Chick was born William Henry Webb in Baltimore, Maryland.  The year of his birth has been disputed, with 1902, 1905, 1907, and 1909 all suggested, though ’05 is the most likely candidate.  As a child, tuberculosis of the spine stunted his growth and led to his hunchbacked appearance.  His doctor suggested the young Webb take up the drums to help alleviate his condition, so he worked as a newsboy to save up enough money for a kit.  By the mid-1920s, he was leading a band in Harlem.  After one unissued side for Vocalion in ’27, Webb cut his first record for Brunswick in 1928, issued under the pseudonym “The Jungle Band” (a name usually reserved for Duke Ellington’s recordings on that label).  These two Brunswick sides, titled “Dog Bottom” and “Jungle Mama” were stomping hot jazz.  In 1931, Webb’s orchestra became the house band of the famed Savoy Ballroom in Harlem,  Following a ’31 date with Vocalion, Webb signed with Columbia, waxing thirteen sides in 1933 and ’34, four of which appeared on their subsidiary Okeh label.  Two months after completing his final Okeh recordings in July of 1934, Webb signed with Decca, which would last him the remainder of his career.  Not too long after beginning his contract with Decca, Webb brought on a new girl singer by the name of Ella Fitzgerald.  In a number of “battles of the bands” at the Savoy, Webb and his orchestra bested the likes of Benny Goodman and Count Basie, though he once lost to Duke Ellington’s band.  By the end of the 1930s, however, Webb’s condition was catching up to him.  Following an operation at Johns Hopkins Hospital, Chick Webb died on June 16, 1939 in his hometown of Baltimore.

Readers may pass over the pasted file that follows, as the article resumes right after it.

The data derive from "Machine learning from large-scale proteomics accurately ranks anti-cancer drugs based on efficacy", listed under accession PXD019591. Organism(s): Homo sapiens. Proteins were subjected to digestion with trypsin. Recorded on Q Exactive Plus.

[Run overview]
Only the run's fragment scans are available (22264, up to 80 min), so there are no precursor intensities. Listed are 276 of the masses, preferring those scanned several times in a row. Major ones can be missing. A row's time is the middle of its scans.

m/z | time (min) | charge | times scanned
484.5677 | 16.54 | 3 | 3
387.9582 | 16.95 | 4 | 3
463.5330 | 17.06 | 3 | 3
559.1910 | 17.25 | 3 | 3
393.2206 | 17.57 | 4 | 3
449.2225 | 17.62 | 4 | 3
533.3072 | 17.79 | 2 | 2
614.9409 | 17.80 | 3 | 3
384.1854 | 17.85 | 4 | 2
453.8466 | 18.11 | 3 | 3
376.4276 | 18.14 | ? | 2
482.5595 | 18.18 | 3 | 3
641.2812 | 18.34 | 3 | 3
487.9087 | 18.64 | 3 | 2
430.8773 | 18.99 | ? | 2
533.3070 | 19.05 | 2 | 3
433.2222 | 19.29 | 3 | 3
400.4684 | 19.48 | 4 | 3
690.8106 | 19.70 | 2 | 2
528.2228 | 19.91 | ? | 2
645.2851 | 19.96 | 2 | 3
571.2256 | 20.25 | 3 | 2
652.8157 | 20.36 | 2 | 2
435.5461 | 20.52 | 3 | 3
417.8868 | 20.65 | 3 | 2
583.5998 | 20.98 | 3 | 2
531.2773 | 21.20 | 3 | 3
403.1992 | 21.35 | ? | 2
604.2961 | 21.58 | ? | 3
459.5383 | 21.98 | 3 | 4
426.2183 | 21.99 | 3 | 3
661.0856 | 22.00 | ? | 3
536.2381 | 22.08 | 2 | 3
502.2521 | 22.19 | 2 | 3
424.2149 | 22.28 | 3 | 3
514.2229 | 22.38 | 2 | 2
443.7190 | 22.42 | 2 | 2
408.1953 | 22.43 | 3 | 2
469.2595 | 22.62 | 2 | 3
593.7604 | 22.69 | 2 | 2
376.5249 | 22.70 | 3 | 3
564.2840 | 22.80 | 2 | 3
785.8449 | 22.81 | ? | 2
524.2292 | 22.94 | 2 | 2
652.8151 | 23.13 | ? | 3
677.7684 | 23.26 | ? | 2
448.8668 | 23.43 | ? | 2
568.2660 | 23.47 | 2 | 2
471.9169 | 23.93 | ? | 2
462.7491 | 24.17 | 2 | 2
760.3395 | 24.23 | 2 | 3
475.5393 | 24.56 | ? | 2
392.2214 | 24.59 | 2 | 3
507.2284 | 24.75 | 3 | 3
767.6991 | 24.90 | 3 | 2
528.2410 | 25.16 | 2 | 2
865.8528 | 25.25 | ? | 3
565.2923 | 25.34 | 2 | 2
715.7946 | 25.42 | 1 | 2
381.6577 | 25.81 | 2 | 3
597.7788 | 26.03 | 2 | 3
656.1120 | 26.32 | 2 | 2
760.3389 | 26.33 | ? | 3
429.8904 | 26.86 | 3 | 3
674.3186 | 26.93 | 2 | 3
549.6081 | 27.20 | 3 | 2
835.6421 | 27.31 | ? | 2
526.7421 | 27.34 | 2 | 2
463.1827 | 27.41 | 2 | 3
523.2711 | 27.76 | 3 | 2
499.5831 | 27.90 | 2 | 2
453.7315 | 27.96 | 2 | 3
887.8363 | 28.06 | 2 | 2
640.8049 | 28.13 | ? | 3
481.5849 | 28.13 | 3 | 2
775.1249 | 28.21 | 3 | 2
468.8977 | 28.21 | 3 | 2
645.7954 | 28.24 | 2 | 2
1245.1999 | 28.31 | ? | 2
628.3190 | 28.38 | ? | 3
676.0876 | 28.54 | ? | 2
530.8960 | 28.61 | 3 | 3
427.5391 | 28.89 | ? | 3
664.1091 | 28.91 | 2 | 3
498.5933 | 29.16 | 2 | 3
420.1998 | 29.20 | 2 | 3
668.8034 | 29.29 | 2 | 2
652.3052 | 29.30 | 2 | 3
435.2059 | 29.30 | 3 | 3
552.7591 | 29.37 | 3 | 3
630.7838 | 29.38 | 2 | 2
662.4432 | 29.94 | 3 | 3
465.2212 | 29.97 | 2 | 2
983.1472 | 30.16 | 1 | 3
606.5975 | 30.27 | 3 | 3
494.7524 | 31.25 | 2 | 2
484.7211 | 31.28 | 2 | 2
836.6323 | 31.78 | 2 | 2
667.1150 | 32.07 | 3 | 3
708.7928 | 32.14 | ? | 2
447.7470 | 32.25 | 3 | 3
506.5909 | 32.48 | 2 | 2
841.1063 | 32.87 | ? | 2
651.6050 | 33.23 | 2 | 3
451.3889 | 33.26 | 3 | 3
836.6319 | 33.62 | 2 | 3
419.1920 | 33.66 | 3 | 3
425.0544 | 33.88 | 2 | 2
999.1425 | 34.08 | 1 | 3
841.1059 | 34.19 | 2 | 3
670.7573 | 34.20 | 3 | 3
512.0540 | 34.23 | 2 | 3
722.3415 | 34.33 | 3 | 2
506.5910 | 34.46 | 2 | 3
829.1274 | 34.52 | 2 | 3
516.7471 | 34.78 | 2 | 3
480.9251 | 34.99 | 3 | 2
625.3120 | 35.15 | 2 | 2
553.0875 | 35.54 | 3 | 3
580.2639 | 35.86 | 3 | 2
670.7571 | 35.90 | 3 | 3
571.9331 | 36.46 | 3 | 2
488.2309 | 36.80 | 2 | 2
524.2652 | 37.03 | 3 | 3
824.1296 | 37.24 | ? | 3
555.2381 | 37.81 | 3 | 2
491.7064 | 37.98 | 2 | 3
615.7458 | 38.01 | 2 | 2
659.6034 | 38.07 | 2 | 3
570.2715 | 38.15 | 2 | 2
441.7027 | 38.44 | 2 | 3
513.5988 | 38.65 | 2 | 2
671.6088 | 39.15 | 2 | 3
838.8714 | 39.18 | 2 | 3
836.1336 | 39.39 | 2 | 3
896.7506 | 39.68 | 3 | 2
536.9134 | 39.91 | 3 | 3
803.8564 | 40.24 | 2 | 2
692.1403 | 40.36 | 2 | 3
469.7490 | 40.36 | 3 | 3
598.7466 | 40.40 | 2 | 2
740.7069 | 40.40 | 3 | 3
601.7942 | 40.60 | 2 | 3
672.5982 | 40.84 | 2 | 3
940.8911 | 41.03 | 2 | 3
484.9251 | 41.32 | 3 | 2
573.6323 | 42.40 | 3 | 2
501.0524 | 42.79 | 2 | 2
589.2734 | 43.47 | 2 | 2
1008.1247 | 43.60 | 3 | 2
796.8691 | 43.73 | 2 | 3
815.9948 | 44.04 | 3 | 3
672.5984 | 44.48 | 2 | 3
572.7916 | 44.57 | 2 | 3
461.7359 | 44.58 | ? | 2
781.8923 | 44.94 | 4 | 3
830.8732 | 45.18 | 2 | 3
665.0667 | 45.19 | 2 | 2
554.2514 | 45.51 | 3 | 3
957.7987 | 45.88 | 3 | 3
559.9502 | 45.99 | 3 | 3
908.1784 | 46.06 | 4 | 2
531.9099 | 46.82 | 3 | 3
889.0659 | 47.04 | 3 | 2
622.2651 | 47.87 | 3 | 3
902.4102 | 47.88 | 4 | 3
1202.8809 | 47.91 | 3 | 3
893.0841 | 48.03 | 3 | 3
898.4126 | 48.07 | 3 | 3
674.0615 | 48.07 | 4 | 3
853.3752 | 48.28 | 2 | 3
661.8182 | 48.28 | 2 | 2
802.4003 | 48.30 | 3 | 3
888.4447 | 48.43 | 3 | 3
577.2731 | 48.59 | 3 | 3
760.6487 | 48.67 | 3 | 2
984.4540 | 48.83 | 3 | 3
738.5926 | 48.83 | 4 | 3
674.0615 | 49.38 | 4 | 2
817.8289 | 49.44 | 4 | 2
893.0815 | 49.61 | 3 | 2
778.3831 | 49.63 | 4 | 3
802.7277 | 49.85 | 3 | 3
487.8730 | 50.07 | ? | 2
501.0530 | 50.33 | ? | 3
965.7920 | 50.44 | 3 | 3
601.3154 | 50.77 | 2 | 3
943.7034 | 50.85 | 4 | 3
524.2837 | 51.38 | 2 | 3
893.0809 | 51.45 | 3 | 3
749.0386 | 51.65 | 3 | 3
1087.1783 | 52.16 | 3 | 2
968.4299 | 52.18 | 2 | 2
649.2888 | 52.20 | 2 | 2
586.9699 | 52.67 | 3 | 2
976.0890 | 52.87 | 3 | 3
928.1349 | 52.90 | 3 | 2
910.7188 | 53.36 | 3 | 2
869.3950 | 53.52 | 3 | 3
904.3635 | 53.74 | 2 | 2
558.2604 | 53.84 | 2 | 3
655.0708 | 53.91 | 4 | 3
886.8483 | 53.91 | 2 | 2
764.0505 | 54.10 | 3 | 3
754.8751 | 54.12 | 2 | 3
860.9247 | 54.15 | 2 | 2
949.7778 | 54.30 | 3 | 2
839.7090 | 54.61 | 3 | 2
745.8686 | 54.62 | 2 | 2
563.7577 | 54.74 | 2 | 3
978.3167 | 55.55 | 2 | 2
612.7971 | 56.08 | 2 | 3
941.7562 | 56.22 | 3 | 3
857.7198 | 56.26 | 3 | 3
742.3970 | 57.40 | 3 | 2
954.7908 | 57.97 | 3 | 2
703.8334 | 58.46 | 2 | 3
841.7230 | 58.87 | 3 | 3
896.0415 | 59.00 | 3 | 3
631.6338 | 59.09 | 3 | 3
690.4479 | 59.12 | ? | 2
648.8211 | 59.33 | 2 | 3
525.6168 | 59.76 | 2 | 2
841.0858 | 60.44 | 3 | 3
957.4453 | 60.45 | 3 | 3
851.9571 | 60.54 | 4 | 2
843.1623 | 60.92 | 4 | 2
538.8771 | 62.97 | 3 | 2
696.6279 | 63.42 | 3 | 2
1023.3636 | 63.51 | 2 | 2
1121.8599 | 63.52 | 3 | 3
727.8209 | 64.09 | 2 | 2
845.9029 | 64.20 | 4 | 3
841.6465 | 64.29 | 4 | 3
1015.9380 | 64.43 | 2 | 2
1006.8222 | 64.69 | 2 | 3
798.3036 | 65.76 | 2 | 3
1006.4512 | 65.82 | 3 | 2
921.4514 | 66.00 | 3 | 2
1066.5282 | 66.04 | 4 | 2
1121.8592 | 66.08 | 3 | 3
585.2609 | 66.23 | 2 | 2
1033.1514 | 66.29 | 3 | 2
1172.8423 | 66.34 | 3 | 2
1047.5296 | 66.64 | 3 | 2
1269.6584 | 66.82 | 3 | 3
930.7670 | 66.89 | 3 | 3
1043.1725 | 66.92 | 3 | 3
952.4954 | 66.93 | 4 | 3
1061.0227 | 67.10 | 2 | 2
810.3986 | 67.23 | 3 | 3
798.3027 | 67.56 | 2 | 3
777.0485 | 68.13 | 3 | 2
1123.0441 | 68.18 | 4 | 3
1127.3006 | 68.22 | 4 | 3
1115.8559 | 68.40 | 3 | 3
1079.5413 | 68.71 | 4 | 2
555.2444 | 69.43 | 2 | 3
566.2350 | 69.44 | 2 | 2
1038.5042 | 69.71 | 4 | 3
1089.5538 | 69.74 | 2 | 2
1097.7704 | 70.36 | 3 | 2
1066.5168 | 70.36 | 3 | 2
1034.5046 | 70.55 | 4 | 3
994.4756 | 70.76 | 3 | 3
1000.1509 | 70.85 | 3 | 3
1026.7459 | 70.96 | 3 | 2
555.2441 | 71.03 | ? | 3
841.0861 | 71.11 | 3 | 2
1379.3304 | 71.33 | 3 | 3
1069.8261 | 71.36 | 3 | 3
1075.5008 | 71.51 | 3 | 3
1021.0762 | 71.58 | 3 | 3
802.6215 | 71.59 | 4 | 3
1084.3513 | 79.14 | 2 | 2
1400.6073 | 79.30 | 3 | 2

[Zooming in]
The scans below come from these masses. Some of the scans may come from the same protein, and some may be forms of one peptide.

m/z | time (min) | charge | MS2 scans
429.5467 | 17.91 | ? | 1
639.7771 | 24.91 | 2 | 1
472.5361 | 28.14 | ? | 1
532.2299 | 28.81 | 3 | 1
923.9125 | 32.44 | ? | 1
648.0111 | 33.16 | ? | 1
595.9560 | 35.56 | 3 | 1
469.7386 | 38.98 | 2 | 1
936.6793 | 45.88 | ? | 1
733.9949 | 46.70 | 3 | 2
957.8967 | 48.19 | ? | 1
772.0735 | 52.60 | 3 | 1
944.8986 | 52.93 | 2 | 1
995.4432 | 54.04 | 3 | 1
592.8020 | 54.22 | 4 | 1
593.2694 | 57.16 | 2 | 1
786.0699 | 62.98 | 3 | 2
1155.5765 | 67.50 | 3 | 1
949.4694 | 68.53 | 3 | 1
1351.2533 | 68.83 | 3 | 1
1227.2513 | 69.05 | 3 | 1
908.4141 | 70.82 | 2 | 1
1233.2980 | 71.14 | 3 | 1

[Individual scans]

Okeh 41571 was recorded on July 6, 1934 in New York City by Chick Webb and his Orchestra.  Purportedly, matrices W 152770 and W 152772 were the last masters recorded by the Columbia Phonograph Company before its absorption into the American Record Corporation.  Webb’s Orchestra is made up of Mario Bauza, Bobby Stark, and Taft Jordan on trumpets, Sandy Williams and Fernando Arbello on trombones, Pete Clark and Edgar Sampson an alto saxes, Elmer Williams and Wayman Carver on tenor saxes, Joe Steele on piano, John Trueheart on banjo and guitar, John Kirby on string bass, and of course Chick Webb on drums.

First up, baritone Charles Linton delivers a wonderful vocal on Webb’s all-around magnificent rendition of the 1932 “Fats” Waller, Don Redman, and Andy Razaf standard “If it Ain’t Love”.

If it Ain’t Love, recorded July 6, 1934 by Chick Webb and his Orchestra.

Next, trumpet man Taft Jordan performs a Satchmo style vocal on “True”.

True, recorded July 6, 1934 by Chick Webb and his Orchestra.

Decca 7815 – Peetie Wheatstraw (The Devil’s Son-in-Law) – 1940

Though he wasn’t the most talented instrumentalist, nor the most able vocalist, the popular blues musician Peetie Wheatstraw—the Devil’s Son-in-Law, the High Sheriff from Hell—achieved great success in his time, and made a considerable impact on fellow musicians for years to come.